As the world interacts with their favourite artists online, will these shifts be temporary and what will the future hold for music consumption and the industry moving forward?

I speak with Music and Pop Culture guru and Social Media Expert – Demelza Leanard from DLSocial.

I asked Demelza: How is our current self-isolation affecting the consumption of music – considering we’ve been hanging out at home a lot more over the last few months?

BuzzFeed News closes Australian doors amidst ongoing national newsroom decline – Interview with Dr Alexandra Wake

BuzzFeed – the popular global digital news and entertainment platform – has announced it will cease news operations in the UK and Australia – they say so they can focus more on US coverage. BuzzFeed Australia first launched in 2014 but will now cut back its Australian arm…

Program Manager in Journalism at RMIT University Alex Wake has been a journalist for 30 years – and an academic for 15 – In the Conversation this week she’s listed 9 reasons you should be worried about the closure of BuzzFeed News in Australia.

I asked her why has this happened?

BuzzFeed has announced it will cease news operations in Australia, shedding its local newsroom staff.

The popular online news and entertainment platform launched its Australian news operations in 2014 and says it will focus more on global content.

A Buzzfeed spokesperson said the decision was made for “economic and strategic reasons.”

It is understood that Buzzfeed will maintain some Australian staff – including entertainment and food writers – but the news division will be furloughed, costing five Australian editorial staff their jobs.

Dr Alexandra Wake, Program Manager of Journalism at RMIT says a major reason for the news shutdown is lack of advertising.

“It is very difficult to get people to pay for journalism generally,” she said. “Buzzfeed relied on advertising and published mostly onto social media platforms.”

“People aren’t advertising as much as they used to – and no longer can we rely on advertisers to fund journalism,” says Dr Wake.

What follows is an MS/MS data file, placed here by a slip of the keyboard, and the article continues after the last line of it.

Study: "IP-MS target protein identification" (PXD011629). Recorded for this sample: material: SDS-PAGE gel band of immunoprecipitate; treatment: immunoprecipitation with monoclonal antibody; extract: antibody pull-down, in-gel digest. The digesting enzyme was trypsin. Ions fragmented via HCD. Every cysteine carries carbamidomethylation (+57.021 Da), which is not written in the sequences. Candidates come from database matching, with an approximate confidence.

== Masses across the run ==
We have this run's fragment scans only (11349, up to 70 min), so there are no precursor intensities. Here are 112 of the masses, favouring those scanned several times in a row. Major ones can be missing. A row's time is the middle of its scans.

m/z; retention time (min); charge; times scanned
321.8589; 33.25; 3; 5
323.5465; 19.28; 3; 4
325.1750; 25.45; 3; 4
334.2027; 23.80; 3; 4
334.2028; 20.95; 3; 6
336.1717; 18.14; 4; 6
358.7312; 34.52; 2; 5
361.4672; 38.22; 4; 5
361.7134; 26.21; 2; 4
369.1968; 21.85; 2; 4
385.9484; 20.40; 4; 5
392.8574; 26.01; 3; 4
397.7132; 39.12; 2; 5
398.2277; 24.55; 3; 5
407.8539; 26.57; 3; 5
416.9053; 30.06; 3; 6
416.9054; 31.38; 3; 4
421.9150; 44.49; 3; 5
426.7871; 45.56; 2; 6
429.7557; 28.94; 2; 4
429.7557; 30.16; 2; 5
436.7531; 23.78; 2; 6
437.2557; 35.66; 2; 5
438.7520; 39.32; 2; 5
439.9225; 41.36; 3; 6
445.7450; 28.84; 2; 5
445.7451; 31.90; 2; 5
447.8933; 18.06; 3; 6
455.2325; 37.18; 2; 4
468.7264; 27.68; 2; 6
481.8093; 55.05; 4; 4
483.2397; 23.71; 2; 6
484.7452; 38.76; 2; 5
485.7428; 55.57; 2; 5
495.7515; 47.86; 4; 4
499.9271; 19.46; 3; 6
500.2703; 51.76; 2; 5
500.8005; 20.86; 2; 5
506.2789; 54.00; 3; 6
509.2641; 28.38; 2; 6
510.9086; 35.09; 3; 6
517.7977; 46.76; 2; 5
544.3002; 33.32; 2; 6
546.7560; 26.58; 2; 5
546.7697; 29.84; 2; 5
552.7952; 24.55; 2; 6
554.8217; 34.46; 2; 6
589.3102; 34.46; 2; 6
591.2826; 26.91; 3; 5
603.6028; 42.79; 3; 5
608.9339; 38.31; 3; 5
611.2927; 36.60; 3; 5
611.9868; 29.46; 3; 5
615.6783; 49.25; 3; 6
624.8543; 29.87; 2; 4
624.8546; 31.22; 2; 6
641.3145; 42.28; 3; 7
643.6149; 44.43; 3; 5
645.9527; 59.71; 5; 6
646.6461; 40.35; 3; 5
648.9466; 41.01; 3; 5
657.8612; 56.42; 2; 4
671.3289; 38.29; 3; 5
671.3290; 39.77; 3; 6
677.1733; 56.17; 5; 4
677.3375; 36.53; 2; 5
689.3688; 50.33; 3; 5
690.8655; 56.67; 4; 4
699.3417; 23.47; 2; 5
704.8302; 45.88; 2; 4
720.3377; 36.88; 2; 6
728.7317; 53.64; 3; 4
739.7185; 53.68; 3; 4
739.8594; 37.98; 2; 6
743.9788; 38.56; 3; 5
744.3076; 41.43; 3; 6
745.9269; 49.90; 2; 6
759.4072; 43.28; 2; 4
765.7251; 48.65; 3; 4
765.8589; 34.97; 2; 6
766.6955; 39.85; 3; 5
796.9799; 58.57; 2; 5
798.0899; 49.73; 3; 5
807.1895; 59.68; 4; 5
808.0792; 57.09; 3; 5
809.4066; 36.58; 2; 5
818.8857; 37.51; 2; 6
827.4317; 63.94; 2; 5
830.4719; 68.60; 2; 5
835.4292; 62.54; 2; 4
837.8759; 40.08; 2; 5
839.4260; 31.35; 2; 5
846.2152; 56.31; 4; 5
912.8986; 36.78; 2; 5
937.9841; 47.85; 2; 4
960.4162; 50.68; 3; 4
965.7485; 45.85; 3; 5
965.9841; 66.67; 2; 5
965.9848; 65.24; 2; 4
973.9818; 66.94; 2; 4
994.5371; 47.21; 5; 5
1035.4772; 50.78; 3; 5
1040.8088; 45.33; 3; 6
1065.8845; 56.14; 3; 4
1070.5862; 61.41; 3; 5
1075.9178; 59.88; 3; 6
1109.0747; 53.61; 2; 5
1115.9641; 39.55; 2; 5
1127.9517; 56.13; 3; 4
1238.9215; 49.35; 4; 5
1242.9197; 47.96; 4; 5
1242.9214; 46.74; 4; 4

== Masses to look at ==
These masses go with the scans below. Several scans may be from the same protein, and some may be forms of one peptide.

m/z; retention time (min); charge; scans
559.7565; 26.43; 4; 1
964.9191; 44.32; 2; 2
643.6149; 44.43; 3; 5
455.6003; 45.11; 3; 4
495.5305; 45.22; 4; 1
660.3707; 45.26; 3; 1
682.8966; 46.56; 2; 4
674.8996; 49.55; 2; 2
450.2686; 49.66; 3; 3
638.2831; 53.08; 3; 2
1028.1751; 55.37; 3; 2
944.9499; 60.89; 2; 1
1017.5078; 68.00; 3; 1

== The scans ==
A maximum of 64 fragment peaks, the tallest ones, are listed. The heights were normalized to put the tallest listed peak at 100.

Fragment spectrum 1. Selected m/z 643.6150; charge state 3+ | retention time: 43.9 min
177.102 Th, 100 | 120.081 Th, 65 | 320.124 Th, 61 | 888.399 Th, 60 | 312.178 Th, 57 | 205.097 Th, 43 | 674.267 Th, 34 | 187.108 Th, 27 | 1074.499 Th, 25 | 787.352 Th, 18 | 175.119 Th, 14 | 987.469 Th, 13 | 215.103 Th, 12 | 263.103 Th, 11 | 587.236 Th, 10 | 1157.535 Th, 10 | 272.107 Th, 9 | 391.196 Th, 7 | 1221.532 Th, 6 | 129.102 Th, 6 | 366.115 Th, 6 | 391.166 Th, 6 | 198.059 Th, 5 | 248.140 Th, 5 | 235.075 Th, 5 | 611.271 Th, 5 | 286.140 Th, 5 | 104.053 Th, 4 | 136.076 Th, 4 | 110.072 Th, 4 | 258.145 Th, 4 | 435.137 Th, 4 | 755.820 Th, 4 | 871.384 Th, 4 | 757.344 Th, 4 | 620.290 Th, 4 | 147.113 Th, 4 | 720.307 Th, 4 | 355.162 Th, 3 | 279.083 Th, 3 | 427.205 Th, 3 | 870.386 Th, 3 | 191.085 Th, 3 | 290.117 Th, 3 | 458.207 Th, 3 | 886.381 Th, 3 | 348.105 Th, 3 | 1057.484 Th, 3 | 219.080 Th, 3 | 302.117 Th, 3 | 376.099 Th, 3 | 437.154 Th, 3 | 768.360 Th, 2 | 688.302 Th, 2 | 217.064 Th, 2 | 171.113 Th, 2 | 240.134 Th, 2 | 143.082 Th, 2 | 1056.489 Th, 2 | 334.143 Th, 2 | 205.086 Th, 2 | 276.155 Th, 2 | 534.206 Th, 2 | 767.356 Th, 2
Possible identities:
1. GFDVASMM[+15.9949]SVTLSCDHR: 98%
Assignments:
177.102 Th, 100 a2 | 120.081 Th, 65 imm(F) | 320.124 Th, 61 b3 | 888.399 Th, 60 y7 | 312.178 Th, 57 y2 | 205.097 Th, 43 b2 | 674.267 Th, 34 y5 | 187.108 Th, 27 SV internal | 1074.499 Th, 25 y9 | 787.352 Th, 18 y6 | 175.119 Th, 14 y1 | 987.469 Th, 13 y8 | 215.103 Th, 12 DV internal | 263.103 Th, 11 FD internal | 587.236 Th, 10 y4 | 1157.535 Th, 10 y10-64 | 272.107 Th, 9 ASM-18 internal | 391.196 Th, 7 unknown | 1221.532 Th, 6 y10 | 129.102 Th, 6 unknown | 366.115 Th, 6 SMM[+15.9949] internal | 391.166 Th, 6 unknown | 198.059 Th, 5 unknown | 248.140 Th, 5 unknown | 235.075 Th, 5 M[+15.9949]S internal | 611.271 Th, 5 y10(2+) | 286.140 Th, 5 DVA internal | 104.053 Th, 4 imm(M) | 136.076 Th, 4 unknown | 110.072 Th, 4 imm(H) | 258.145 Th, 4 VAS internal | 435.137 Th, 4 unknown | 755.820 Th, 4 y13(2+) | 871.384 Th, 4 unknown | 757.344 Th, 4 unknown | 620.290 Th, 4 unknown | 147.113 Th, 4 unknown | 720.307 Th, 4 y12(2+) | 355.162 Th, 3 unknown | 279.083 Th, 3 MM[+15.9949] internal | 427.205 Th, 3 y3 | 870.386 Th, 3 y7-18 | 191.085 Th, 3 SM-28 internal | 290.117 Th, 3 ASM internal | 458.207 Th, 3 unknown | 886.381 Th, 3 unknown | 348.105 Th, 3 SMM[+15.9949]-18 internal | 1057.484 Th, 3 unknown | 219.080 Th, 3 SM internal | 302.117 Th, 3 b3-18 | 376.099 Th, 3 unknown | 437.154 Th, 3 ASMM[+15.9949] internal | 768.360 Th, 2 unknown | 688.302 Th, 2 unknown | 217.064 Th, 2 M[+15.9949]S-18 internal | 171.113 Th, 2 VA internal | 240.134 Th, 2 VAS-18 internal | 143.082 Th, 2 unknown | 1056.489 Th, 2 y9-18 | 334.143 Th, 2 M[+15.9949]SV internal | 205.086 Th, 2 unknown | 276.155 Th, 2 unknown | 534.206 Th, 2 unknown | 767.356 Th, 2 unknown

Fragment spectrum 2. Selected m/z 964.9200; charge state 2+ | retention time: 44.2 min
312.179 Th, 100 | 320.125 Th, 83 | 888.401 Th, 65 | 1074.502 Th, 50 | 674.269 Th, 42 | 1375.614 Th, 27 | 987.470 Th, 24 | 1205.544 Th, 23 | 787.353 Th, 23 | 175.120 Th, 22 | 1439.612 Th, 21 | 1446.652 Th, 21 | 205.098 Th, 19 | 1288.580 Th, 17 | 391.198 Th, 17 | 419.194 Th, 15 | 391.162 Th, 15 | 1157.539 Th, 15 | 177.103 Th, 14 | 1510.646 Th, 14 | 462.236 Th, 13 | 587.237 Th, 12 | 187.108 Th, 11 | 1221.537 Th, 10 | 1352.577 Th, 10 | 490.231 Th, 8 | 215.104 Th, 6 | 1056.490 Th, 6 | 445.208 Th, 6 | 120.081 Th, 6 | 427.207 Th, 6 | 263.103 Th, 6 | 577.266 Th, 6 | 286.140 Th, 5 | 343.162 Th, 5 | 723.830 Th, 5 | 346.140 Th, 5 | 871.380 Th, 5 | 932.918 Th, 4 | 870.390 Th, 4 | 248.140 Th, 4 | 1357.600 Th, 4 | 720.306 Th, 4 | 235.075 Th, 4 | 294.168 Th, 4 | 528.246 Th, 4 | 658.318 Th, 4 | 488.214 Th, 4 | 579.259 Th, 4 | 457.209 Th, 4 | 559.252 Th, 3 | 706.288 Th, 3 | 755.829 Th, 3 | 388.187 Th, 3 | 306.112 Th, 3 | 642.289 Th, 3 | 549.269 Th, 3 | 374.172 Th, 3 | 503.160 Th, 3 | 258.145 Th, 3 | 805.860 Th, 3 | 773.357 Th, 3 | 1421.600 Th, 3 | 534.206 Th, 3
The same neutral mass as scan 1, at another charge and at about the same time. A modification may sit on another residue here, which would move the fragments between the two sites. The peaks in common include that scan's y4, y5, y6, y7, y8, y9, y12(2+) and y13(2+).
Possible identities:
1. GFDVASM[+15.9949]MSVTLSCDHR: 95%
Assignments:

A decision by Facebook has also affected Buzzfeed’s advertising revenue.

“Facebook recently changed its focus to more family and friends posts over news – and this affected Buzzfeed news revenue,” she said.

Wake suggests the decline in popularity may also be due in part to a “disconnect” – triggered by the placement of authentic news alongside Buzzfeed’s brand of humourous listicle-style content.

Whilst Buzzfeed is infamous for its traffic-grabbing 10-reasons-why-articles (or listicles), their journalism has received Pulitzer Prizes and Walkley nominations.

Despite this journalistic prestige, BuzzFeed was ranked least trusted news brand in 2019 – according to University of Canberra’s Digital News Report.

Wake says that Buzzfeed is well known for its “interesting, quirky, not-always-accurate, viral content… yet, through their news division, were doing some “really great pieces of journalism.”

She describes this as a disconnect: “What do we do with that? As a consumer of news, do you trust it? Do you not trust it? Are you supporting cat videos or are you supporting strong investigative journalism?”

She says this confusion may have eventually driven users from the site losing potential advertising customers.

The end of Buzzfeed’s Australian newsroom is indicative of news closures across the country.

The Australian Newsroom Mapping Project documents 157 shutdowns since January 2019 and Network Ten announced it will close its online news site 10Daily – leaving 30 staff unemployed.

This follows AAP’s closure in March causing another potential 180 journalism job losses.

Pet cats kill 390 million animals per year in Australia – Interview with Jaana Dielenberg

I spoke to Jaana Dielenberg – Science Communication Manager, The University of Queensland (National Environmental Science Program)

“Collectively, roaming pet cats kill 390 million animals per year in Australia… On average, each roaming pet cat kills 186 reptiles, birds and mammals per year, most of them native to Australia. Collectively, that’s 4,440 to 8,100 animals per square kilometre per year for the area inhabited by pet cats…”

Article here: https://theconversation.com/one-cat-one-year-110-native-animals-lock-up-your-pet-its-a-killing-machine-138412